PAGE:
It is generally recognised that the threat must be made against the person as opposed to objects or goods In the case of Skeate v Beale (1840), the court had decided that since the threat had been directed towards property, this did not constitute duress. The situation has not been helped by the case of Maskell v Horner (1915) which seems to suggest that restitution may be available in the case of threats to goods. In this case the defendant insisted that he was entitled to a toll from the claimant for the use of a market stall. There was no legal basis for such a threat but the defendant threatened to seize the claimant's goods if he did not pay. The claimant paid up under protest and sued for the recovery of the payment claiming duress and the claim was allowed. However the case raises the issue of whether the ruling is inconsistent with the normal understanding that the threats complained of must be directed at the individual.


It seems that duress had developed from the notion that the duress or threat amounted to a threat to life or limb. In modern times it is now accepted that the threat must be real and amount to some unlawful act and that 'some illegitimate means of persuasion was used.'


In Williams v Bayley (1866) a son had forged his father's signature on some promissory notes and then gave them to a bank and the bank lost money because of the forgery. The bank later held a meeting with the father and the son when it was intimated that the authorities may have to be advised as a criminal offence had been committed. The bank said they would not prosecute the son if a satisfactory arrangement could be reached. With the threat of possible transportation for life having been mentioned the father proceeded to give security for the debt of his son and entered into an agreement to mortgage his property to pay for the promissory notes. In a subsequent action by the father the agreement was avoided. The House of Lords set aside the agreement on the grounds of undue influence. The threat to report the forgery was not unlawful but the bank's actions in effect amounted to a form of undue influence negating the consent.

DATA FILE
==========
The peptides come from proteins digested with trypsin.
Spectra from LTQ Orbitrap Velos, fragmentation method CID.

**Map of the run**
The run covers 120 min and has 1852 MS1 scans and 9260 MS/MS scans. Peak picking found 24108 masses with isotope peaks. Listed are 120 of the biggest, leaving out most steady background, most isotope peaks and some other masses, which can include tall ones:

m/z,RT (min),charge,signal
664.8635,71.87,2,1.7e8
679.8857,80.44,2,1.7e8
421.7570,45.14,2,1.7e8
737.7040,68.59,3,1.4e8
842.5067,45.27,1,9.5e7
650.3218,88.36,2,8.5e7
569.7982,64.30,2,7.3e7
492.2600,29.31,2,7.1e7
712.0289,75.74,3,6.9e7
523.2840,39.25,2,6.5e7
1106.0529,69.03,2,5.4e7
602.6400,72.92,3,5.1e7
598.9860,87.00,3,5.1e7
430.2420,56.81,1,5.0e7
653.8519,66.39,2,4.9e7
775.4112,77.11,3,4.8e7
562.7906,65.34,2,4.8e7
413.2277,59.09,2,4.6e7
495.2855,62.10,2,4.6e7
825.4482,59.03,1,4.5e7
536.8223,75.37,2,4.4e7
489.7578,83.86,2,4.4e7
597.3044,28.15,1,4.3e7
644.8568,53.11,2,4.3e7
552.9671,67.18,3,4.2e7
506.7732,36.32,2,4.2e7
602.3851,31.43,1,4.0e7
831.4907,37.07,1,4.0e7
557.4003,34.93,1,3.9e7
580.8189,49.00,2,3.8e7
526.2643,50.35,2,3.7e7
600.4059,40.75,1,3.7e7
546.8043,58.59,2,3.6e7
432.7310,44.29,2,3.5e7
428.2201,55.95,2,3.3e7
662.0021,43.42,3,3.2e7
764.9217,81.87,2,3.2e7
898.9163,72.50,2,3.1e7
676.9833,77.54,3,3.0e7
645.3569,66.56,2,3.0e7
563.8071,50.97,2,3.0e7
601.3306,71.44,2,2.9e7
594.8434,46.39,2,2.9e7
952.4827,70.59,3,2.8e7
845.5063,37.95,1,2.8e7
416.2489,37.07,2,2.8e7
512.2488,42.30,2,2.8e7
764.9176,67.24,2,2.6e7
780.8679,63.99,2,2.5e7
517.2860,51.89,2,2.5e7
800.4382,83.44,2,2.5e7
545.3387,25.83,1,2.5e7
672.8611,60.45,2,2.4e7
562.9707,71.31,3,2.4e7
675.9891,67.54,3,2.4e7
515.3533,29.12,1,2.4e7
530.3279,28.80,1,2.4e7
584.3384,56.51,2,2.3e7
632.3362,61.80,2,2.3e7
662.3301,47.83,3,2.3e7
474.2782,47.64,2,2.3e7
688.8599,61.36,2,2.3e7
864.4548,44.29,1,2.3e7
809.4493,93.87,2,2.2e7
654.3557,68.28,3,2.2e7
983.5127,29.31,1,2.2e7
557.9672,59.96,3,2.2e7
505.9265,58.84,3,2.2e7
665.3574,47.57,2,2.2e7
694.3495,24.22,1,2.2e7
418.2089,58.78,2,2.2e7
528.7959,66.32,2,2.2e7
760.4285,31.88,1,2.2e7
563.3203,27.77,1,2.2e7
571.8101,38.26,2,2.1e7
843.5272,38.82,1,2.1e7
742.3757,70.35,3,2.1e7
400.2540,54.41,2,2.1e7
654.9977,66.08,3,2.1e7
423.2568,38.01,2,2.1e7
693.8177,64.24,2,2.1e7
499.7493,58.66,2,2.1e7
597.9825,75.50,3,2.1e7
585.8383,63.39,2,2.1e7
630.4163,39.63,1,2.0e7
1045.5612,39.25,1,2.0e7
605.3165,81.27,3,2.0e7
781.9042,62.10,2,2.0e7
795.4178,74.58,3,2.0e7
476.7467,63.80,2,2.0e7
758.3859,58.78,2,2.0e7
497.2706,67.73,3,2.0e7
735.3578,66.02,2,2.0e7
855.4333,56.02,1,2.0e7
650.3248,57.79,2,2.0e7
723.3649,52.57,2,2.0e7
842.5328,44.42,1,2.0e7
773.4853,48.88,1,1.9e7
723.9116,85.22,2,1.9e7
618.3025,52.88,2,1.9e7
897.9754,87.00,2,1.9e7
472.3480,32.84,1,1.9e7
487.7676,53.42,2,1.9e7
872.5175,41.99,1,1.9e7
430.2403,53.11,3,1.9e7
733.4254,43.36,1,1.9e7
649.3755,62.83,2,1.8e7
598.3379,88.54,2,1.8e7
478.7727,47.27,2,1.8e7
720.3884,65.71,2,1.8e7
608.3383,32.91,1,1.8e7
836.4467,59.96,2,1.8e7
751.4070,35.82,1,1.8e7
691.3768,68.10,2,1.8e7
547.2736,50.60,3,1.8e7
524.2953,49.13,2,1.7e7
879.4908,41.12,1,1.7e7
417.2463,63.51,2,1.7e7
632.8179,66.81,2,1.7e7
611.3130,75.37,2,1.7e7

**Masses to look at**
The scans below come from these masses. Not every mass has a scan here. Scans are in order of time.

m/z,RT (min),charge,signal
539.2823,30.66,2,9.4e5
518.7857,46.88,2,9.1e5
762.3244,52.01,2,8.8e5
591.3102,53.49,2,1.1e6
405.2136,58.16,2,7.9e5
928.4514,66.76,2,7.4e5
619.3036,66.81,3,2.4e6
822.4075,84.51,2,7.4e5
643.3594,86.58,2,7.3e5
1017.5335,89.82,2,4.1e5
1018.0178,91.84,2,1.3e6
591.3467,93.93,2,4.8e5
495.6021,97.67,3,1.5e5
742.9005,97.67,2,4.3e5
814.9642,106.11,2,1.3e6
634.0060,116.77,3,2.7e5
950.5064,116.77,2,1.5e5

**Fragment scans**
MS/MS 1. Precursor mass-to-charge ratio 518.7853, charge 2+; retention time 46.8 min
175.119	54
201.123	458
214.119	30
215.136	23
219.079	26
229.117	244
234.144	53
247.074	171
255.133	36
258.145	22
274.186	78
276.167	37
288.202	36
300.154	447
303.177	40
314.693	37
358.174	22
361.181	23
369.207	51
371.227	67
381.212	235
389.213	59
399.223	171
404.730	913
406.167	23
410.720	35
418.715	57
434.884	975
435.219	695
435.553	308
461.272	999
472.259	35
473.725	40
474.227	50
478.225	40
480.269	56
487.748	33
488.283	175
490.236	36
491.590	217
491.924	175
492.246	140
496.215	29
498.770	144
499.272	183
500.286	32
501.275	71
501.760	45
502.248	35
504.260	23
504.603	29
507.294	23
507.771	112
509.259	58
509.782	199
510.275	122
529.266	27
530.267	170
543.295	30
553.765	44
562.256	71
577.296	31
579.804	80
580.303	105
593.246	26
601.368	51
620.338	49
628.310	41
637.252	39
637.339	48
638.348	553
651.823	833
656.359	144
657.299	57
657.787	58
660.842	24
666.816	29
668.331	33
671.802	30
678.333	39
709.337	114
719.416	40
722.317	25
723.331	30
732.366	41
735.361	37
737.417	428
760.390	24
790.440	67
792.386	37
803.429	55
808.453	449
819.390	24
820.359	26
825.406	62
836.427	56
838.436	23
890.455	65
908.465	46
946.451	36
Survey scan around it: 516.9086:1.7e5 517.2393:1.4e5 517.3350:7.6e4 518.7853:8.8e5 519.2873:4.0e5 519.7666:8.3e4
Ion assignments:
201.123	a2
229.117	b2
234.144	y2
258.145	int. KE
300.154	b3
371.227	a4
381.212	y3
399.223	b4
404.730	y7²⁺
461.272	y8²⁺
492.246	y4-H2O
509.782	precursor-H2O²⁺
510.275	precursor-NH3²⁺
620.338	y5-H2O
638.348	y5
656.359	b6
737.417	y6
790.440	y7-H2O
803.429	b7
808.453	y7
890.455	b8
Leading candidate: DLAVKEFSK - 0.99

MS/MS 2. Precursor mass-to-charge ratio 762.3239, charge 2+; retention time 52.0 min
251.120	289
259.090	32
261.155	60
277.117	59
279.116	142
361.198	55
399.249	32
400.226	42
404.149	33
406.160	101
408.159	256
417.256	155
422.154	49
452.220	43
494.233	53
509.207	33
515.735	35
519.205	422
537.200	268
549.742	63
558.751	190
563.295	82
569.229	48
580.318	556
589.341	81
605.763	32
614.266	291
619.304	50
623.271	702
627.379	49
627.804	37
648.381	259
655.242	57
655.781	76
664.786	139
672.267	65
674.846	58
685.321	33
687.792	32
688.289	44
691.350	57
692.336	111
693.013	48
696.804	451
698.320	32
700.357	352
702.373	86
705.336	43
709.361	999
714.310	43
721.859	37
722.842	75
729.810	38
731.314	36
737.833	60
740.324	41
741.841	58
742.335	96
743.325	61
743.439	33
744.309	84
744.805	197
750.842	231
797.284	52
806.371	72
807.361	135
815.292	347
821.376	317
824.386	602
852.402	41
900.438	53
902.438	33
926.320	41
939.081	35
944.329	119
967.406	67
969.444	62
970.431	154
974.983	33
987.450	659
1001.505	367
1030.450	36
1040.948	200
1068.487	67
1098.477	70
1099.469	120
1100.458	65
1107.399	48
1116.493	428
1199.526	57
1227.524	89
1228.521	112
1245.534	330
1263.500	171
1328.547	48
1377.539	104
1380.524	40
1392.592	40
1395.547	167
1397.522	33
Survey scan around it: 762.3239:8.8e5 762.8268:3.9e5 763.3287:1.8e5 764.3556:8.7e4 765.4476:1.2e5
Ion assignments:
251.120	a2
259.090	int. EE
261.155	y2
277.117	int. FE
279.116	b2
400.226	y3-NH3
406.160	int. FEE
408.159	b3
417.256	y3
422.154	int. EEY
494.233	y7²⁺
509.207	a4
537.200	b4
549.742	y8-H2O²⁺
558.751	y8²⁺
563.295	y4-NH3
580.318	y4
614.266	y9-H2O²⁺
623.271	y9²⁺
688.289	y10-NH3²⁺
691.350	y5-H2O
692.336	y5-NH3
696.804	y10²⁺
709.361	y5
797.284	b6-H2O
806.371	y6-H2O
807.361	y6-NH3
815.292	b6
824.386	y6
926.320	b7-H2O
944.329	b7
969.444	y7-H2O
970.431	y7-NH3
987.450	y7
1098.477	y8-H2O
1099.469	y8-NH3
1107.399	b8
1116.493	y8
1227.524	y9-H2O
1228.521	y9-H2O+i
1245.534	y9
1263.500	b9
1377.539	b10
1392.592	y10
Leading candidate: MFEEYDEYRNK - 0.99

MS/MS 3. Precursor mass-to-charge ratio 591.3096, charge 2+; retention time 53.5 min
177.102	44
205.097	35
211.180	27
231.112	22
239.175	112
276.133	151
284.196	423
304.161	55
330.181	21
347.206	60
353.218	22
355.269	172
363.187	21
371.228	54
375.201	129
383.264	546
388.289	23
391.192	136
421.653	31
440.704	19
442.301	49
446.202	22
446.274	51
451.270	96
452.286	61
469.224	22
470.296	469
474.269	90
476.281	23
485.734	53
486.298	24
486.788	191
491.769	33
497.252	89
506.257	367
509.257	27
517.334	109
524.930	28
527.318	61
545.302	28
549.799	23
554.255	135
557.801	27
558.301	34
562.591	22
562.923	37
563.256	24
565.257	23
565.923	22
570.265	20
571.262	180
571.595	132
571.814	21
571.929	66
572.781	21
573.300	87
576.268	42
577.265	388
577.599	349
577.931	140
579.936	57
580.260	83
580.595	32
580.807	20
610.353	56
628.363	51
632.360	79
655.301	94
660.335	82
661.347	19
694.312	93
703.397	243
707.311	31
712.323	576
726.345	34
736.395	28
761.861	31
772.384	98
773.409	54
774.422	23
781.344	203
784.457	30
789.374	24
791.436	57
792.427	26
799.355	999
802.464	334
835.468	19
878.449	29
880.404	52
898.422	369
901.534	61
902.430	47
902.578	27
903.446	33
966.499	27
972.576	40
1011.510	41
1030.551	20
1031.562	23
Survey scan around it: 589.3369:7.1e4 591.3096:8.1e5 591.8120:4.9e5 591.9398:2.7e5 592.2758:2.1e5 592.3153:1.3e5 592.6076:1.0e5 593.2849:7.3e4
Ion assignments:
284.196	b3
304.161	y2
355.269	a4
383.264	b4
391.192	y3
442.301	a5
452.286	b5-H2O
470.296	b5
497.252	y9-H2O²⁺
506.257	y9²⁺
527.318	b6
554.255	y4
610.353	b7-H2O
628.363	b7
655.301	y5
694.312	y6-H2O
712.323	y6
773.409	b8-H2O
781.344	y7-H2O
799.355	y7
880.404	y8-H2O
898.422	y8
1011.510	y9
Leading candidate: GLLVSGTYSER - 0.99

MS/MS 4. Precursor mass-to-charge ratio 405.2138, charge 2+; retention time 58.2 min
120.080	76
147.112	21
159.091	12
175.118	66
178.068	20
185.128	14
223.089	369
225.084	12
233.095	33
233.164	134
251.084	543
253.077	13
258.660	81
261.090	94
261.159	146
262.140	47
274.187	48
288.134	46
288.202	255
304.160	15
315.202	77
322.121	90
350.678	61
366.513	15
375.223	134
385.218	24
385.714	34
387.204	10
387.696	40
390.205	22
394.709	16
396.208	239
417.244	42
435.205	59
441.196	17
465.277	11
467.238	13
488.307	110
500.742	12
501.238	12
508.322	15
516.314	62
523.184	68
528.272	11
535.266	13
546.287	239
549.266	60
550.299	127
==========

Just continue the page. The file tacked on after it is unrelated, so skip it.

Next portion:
In this case ‘pressure’ had been placed on a party in a similar way as occurs with duress. As the type of threats now considered as possibly giving rise to duress has grown it is likely that this would now be classed as duress.

In reality the plea of duress is rarely made. This is not to say that a claimant is deprived of any basis for an action as an alternative claim may be made on the basis of undue influence where unfair pressure may be present but not covered by the concept of duress.


If a claimant succeeds in their claim for duress the contract is voidable rather than void and can be set aside by one party.




(Word count 1164)


Barton v Armstrong & Ors [1973] UKPC 2 (05 December 1973)

[2003] UKPC 22 - British and Irish Legal Information Institute

Can I cancel a contract? | Money | theguardian.com

Prenuptial deals could be made legally binding | Law | The Guardian

This essay looks at duress as applied to contract law. It looks at how the presence of duress is able to destroy the legal effect of a contract. Cases examined include:

Cumming v Ince (1847)


Barton v Armstrong (1973)


Williams v Bayley (1866)


R v Att General of England and Wales (2003)


Skeate v Beale (1840)


Maskell v Horner (1915)

Related Items

The items below list this Essay as being related in some way.


There are no related tags.

Amazon's recommended Books

RSS Feeds